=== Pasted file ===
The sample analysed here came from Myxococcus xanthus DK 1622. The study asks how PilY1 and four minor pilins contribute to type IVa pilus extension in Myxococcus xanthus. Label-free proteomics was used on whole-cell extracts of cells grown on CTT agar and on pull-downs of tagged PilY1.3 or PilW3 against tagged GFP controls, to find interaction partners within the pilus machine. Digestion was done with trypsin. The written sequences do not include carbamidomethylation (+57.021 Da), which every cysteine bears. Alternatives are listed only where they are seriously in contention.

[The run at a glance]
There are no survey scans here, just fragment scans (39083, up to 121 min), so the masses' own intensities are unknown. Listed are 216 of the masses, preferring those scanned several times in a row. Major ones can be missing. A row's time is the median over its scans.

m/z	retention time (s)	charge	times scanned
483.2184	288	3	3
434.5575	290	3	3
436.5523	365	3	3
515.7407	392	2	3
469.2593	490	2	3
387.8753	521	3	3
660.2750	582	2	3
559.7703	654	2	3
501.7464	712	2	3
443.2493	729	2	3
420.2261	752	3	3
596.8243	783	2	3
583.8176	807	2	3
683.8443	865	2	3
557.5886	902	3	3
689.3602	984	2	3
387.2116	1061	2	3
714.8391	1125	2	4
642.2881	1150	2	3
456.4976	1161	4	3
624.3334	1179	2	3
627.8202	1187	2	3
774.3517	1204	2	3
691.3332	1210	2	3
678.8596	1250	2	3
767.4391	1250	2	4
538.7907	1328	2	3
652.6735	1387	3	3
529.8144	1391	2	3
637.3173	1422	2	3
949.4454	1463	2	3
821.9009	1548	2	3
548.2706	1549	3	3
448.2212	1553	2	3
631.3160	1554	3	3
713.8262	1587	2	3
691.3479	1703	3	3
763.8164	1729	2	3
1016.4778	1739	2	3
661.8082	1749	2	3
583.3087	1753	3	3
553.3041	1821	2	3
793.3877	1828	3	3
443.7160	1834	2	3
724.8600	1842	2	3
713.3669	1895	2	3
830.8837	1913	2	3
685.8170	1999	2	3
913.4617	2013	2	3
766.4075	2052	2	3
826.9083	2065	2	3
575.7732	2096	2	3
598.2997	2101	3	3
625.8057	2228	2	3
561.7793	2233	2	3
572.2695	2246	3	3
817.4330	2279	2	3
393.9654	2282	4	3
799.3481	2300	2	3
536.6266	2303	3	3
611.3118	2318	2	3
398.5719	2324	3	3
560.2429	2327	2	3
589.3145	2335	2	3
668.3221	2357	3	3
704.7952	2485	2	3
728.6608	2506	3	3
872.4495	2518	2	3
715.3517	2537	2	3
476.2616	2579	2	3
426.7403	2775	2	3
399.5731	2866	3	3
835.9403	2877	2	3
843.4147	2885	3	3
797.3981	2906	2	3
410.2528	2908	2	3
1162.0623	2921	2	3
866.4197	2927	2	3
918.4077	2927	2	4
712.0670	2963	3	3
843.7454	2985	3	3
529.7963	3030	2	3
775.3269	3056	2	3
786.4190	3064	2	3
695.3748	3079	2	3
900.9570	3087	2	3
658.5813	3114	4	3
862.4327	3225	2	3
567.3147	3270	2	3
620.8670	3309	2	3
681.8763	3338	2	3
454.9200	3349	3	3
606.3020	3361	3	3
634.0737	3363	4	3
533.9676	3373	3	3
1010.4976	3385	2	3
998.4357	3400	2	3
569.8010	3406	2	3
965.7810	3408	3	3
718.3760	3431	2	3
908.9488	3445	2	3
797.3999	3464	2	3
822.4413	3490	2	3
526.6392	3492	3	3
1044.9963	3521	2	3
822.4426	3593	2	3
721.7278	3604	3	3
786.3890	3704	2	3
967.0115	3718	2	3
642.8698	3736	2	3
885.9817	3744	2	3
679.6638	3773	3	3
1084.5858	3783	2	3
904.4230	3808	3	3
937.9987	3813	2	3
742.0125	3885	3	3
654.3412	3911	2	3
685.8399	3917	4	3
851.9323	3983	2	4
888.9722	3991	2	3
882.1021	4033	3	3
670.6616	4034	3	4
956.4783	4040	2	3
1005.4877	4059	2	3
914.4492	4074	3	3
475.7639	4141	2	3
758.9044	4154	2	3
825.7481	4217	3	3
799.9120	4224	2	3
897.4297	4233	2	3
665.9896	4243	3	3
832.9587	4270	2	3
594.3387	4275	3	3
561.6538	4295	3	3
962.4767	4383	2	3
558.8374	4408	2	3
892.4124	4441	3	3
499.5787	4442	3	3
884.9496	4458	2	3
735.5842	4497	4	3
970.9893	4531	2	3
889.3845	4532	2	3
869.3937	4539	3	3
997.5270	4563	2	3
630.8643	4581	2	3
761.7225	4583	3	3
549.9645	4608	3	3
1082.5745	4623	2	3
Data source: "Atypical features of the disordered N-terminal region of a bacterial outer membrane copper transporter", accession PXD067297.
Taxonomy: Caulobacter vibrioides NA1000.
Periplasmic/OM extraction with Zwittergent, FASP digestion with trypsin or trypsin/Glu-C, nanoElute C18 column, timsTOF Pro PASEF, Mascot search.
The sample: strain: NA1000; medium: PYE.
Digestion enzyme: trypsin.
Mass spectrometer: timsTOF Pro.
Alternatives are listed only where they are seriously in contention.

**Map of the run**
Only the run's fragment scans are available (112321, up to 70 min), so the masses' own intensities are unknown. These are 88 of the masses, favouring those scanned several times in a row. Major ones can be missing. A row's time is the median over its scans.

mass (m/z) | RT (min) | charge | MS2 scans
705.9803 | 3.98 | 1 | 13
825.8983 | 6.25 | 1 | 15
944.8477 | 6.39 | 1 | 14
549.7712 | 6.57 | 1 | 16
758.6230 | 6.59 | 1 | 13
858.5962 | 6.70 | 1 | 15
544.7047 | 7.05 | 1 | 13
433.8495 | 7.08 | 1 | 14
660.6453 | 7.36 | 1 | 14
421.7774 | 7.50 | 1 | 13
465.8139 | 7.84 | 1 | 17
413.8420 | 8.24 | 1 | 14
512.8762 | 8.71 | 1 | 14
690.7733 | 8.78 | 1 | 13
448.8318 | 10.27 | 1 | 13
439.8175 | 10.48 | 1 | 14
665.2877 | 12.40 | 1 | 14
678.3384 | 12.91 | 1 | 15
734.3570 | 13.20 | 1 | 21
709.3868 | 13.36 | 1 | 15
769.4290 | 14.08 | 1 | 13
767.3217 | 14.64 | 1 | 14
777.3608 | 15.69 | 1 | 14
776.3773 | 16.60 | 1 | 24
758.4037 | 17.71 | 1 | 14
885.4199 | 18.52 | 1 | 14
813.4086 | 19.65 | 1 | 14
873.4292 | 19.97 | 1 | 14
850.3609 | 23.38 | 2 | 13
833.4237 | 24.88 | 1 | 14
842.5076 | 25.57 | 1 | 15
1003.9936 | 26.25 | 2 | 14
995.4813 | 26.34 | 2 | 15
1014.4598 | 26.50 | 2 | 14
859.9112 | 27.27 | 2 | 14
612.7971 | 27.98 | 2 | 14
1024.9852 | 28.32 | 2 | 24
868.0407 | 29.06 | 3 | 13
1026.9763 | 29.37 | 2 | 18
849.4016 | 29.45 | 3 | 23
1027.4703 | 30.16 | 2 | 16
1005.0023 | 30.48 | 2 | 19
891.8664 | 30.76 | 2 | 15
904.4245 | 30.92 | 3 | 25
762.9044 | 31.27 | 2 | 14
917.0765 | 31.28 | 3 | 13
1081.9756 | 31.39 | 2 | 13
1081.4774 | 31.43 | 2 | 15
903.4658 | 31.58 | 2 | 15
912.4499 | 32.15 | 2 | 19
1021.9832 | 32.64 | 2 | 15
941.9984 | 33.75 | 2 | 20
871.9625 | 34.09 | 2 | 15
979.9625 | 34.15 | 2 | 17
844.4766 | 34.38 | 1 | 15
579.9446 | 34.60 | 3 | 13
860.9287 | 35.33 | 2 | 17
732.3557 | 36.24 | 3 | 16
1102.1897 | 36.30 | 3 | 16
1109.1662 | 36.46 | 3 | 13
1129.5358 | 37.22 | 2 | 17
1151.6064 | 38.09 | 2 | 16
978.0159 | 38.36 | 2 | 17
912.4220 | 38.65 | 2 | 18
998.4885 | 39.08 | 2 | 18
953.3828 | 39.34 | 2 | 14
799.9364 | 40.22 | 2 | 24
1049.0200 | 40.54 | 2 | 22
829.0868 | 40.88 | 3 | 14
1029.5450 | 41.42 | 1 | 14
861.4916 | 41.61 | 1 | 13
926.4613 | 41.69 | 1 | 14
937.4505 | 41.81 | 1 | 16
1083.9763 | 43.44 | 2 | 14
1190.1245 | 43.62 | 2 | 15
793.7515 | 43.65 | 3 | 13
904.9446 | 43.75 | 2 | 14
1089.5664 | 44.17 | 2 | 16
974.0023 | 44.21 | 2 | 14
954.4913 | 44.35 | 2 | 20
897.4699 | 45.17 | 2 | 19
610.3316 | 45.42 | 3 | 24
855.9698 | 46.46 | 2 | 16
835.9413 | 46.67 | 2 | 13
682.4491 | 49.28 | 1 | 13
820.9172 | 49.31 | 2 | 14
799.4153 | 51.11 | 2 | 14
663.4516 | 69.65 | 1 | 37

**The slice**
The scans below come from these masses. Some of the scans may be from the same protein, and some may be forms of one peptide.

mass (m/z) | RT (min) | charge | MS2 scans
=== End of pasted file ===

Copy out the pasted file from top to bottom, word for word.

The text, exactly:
The sample analysed here came from Myxococcus xanthus DK 1622. The study asks how PilY1 and four minor pilins contribute to type IVa pilus extension in Myxococcus xanthus. Label-free proteomics was used on whole-cell extracts of cells grown on CTT agar and on pull-downs of tagged PilY1.3 or PilW3 against tagged GFP controls, to find interaction partners within the pilus machine. Digestion was done with trypsin. The written sequences do not include carbamidomethylation (+57.021 Da), which every cysteine bears. Alternatives are listed only where they are seriously in contention.

[The run at a glance]
There are no survey scans here, just fragment scans (39083, up to 121 min), so the masses' own intensities are unknown. Listed are 216 of the masses, preferring those scanned several times in a row. Major ones can be missing. A row's time is the median over its scans.

m/z	retention time (s)	charge	times scanned
483.2184	288	3	3
434.5575	290	3	3
436.5523	365	3	3
515.7407	392	2	3
469.2593	490	2	3
387.8753	521	3	3
660.2750	582	2	3
559.7703	654	2	3
501.7464	712	2	3
443.2493	729	2	3
420.2261	752	3	3
596.8243	783	2	3
583.8176	807	2	3
683.8443	865	2	3
557.5886	902	3	3
689.3602	984	2	3
387.2116	1061	2	3
714.8391	1125	2	4
642.2881	1150	2	3
456.4976	1161	4	3
624.3334	1179	2	3
627.8202	1187	2	3
774.3517	1204	2	3
691.3332	1210	2	3
678.8596	1250	2	3
767.4391	1250	2	4
538.7907	1328	2	3
652.6735	1387	3	3
529.8144	1391	2	3
637.3173	1422	2	3
949.4454	1463	2	3
821.9009	1548	2	3
548.2706	1549	3	3
448.2212	1553	2	3
631.3160	1554	3	3
713.8262	1587	2	3
691.3479	1703	3	3
763.8164	1729	2	3
1016.4778	1739	2	3
661.8082	1749	2	3
583.3087	1753	3	3
553.3041	1821	2	3
793.3877	1828	3	3
443.7160	1834	2	3
724.8600	1842	2	3
713.3669	1895	2	3
830.8837	1913	2	3
685.8170	1999	2	3
913.4617	2013	2	3
766.4075	2052	2	3
826.9083	2065	2	3
575.7732	2096	2	3
598.2997	2101	3	3
625.8057	2228	2	3
561.7793	2233	2	3
572.2695	2246	3	3
817.4330	2279	2	3
393.9654	2282	4	3
799.3481	2300	2	3
536.6266	2303	3	3
611.3118	2318	2	3
398.5719	2324	3	3
560.2429	2327	2	3
589.3145	2335	2	3
668.3221	2357	3	3
704.7952	2485	2	3
728.6608	2506	3	3
872.4495	2518	2	3
715.3517	2537	2	3
476.2616	2579	2	3
426.7403	2775	2	3
399.5731	2866	3	3
835.9403	2877	2	3
843.4147	2885	3	3
797.3981	2906	2	3
410.2528	2908	2	3
1162.0623	2921	2	3
866.4197	2927	2	3
918.4077	2927	2	4
712.0670	2963	3	3
843.7454	2985	3	3
529.7963	3030	2	3
775.3269	3056	2	3
786.4190	3064	2	3
695.3748	3079	2	3
900.9570	3087	2	3
658.5813	3114	4	3
862.4327	3225	2	3
567.3147	3270	2	3
620.8670	3309	2	3
681.8763	3338	2	3
454.9200	3349	3	3
606.3020	3361	3	3
634.0737	3363	4	3
533.9676	3373	3	3
1010.4976	3385	2	3
998.4357	3400	2	3
569.8010	3406	2	3
965.7810	3408	3	3
718.3760	3431	2	3
908.9488	3445	2	3
797.3999	3464	2	3
822.4413	3490	2	3
526.6392	3492	3	3
1044.9963	3521	2	3
822.4426	3593	2	3
721.7278	3604	3	3
786.3890	3704	2	3
967.0115	3718	2	3
642.8698	3736	2	3
885.9817	3744	2	3
679.6638	3773	3	3
1084.5858	3783	2	3
904.4230	3808	3	3
937.9987	3813	2	3
742.0125	3885	3	3
654.3412	3911	2	3
685.8399	3917	4	3
851.9323	3983	2	4
888.9722	3991	2	3
882.1021	4033	3	3
670.6616	4034	3	4
956.4783	4040	2	3
1005.4877	4059	2	3
914.4492	4074	3	3
475.7639	4141	2	3
758.9044	4154	2	3
825.7481	4217	3	3
799.9120	4224	2	3
897.4297	4233	2	3
665.9896	4243	3	3
832.9587	4270	2	3
594.3387	4275	3	3
561.6538	4295	3	3
962.4767	4383	2	3
558.8374	4408	2	3
892.4124	4441	3	3
499.5787	4442	3	3
884.9496	4458	2	3
735.5842	4497	4	3
970.9893	4531	2	3
889.3845	4532	2	3
869.3937	4539	3	3
997.5270	4563	2	3
630.8643	4581	2	3
761.7225	4583	3	3
549.9645	4608	3	3
1082.5745	4623	2	3
Data source: "Atypical features of the disordered N-terminal region of a bacterial outer membrane copper transporter", accession PXD067297.
Taxonomy: Caulobacter vibrioides NA1000.
Periplasmic/OM extraction with Zwittergent, FASP digestion with trypsin or trypsin/Glu-C, nanoElute C18 column, timsTOF Pro PASEF, Mascot search.
The sample: strain: NA1000; medium: PYE.
Digestion enzyme: trypsin.
Mass spectrometer: timsTOF Pro.
Alternatives are listed only where they are seriously in contention.

**Map of the run**
Only the run's fragment scans are available (112321, up to 70 min), so the masses' own intensities are unknown. These are 88 of the masses, favouring those scanned several times in a row. Major ones can be missing. A row's time is the median over its scans.

mass (m/z) | RT (min) | charge | MS2 scans
705.9803 | 3.98 | 1 | 13
825.8983 | 6.25 | 1 | 15
944.8477 | 6.39 | 1 | 14
549.7712 | 6.57 | 1 | 16
758.6230 | 6.59 | 1 | 13
858.5962 | 6.70 | 1 | 15
544.7047 | 7.05 | 1 | 13
433.8495 | 7.08 | 1 | 14
660.6453 | 7.36 | 1 | 14
421.7774 | 7.50 | 1 | 13
465.8139 | 7.84 | 1 | 17
413.8420 | 8.24 | 1 | 14
512.8762 | 8.71 | 1 | 14
690.7733 | 8.78 | 1 | 13
448.8318 | 10.27 | 1 | 13
439.8175 | 10.48 | 1 | 14
665.2877 | 12.40 | 1 | 14
678.3384 | 12.91 | 1 | 15
734.3570 | 13.20 | 1 | 21
709.3868 | 13.36 | 1 | 15
769.4290 | 14.08 | 1 | 13
767.3217 | 14.64 | 1 | 14
777.3608 | 15.69 | 1 | 14
776.3773 | 16.60 | 1 | 24
758.4037 | 17.71 | 1 | 14
885.4199 | 18.52 | 1 | 14
813.4086 | 19.65 | 1 | 14
873.4292 | 19.97 | 1 | 14
850.3609 | 23.38 | 2 | 13
833.4237 | 24.88 | 1 | 14
842.5076 | 25.57 | 1 | 15
1003.9936 | 26.25 | 2 | 14
995.4813 | 26.34 | 2 | 15
1014.4598 | 26.50 | 2 | 14
859.9112 | 27.27 | 2 | 14
612.7971 | 27.98 | 2 | 14
1024.9852 | 28.32 | 2 | 24
868.0407 | 29.06 | 3 | 13
1026.9763 | 29.37 | 2 | 18
849.4016 | 29.45 | 3 | 23
1027.4703 | 30.16 | 2 | 16
1005.0023 | 30.48 | 2 | 19
891.8664 | 30.76 | 2 | 15
904.4245 | 30.92 | 3 | 25
762.9044 | 31.27 | 2 | 14
917.0765 | 31.28 | 3 | 13
1081.9756 | 31.39 | 2 | 13
1081.4774 | 31.43 | 2 | 15
903.4658 | 31.58 | 2 | 15
912.4499 | 32.15 | 2 | 19
1021.9832 | 32.64 | 2 | 15
941.9984 | 33.75 | 2 | 20
871.9625 | 34.09 | 2 | 15
979.9625 | 34.15 | 2 | 17
844.4766 | 34.38 | 1 | 15
579.9446 | 34.60 | 3 | 13
860.9287 | 35.33 | 2 | 17
732.3557 | 36.24 | 3 | 16
1102.1897 | 36.30 | 3 | 16
1109.1662 | 36.46 | 3 | 13
1129.5358 | 37.22 | 2 | 17
1151.6064 | 38.09 | 2 | 16
978.0159 | 38.36 | 2 | 17
912.4220 | 38.65 | 2 | 18
998.4885 | 39.08 | 2 | 18
953.3828 | 39.34 | 2 | 14
799.9364 | 40.22 | 2 | 24
1049.0200 | 40.54 | 2 | 22
829.0868 | 40.88 | 3 | 14
1029.5450 | 41.42 | 1 | 14
861.4916 | 41.61 | 1 | 13
926.4613 | 41.69 | 1 | 14
937.4505 | 41.81 | 1 | 16
1083.9763 | 43.44 | 2 | 14
1190.1245 | 43.62 | 2 | 15
793.7515 | 43.65 | 3 | 13
904.9446 | 43.75 | 2 | 14
1089.5664 | 44.17 | 2 | 16
974.0023 | 44.21 | 2 | 14
954.4913 | 44.35 | 2 | 20
897.4699 | 45.17 | 2 | 19
610.3316 | 45.42 | 3 | 24
855.9698 | 46.46 | 2 | 16
835.9413 | 46.67 | 2 | 13
682.4491 | 49.28 | 1 | 13
820.9172 | 49.31 | 2 | 14
799.4153 | 51.11 | 2 | 14
663.4516 | 69.65 | 1 | 37

**The slice**
The scans below come from these masses. Some of the scans may be from the same protein, and some may be forms of one peptide.

mass (m/z) | RT (min) | charge | MS2 scans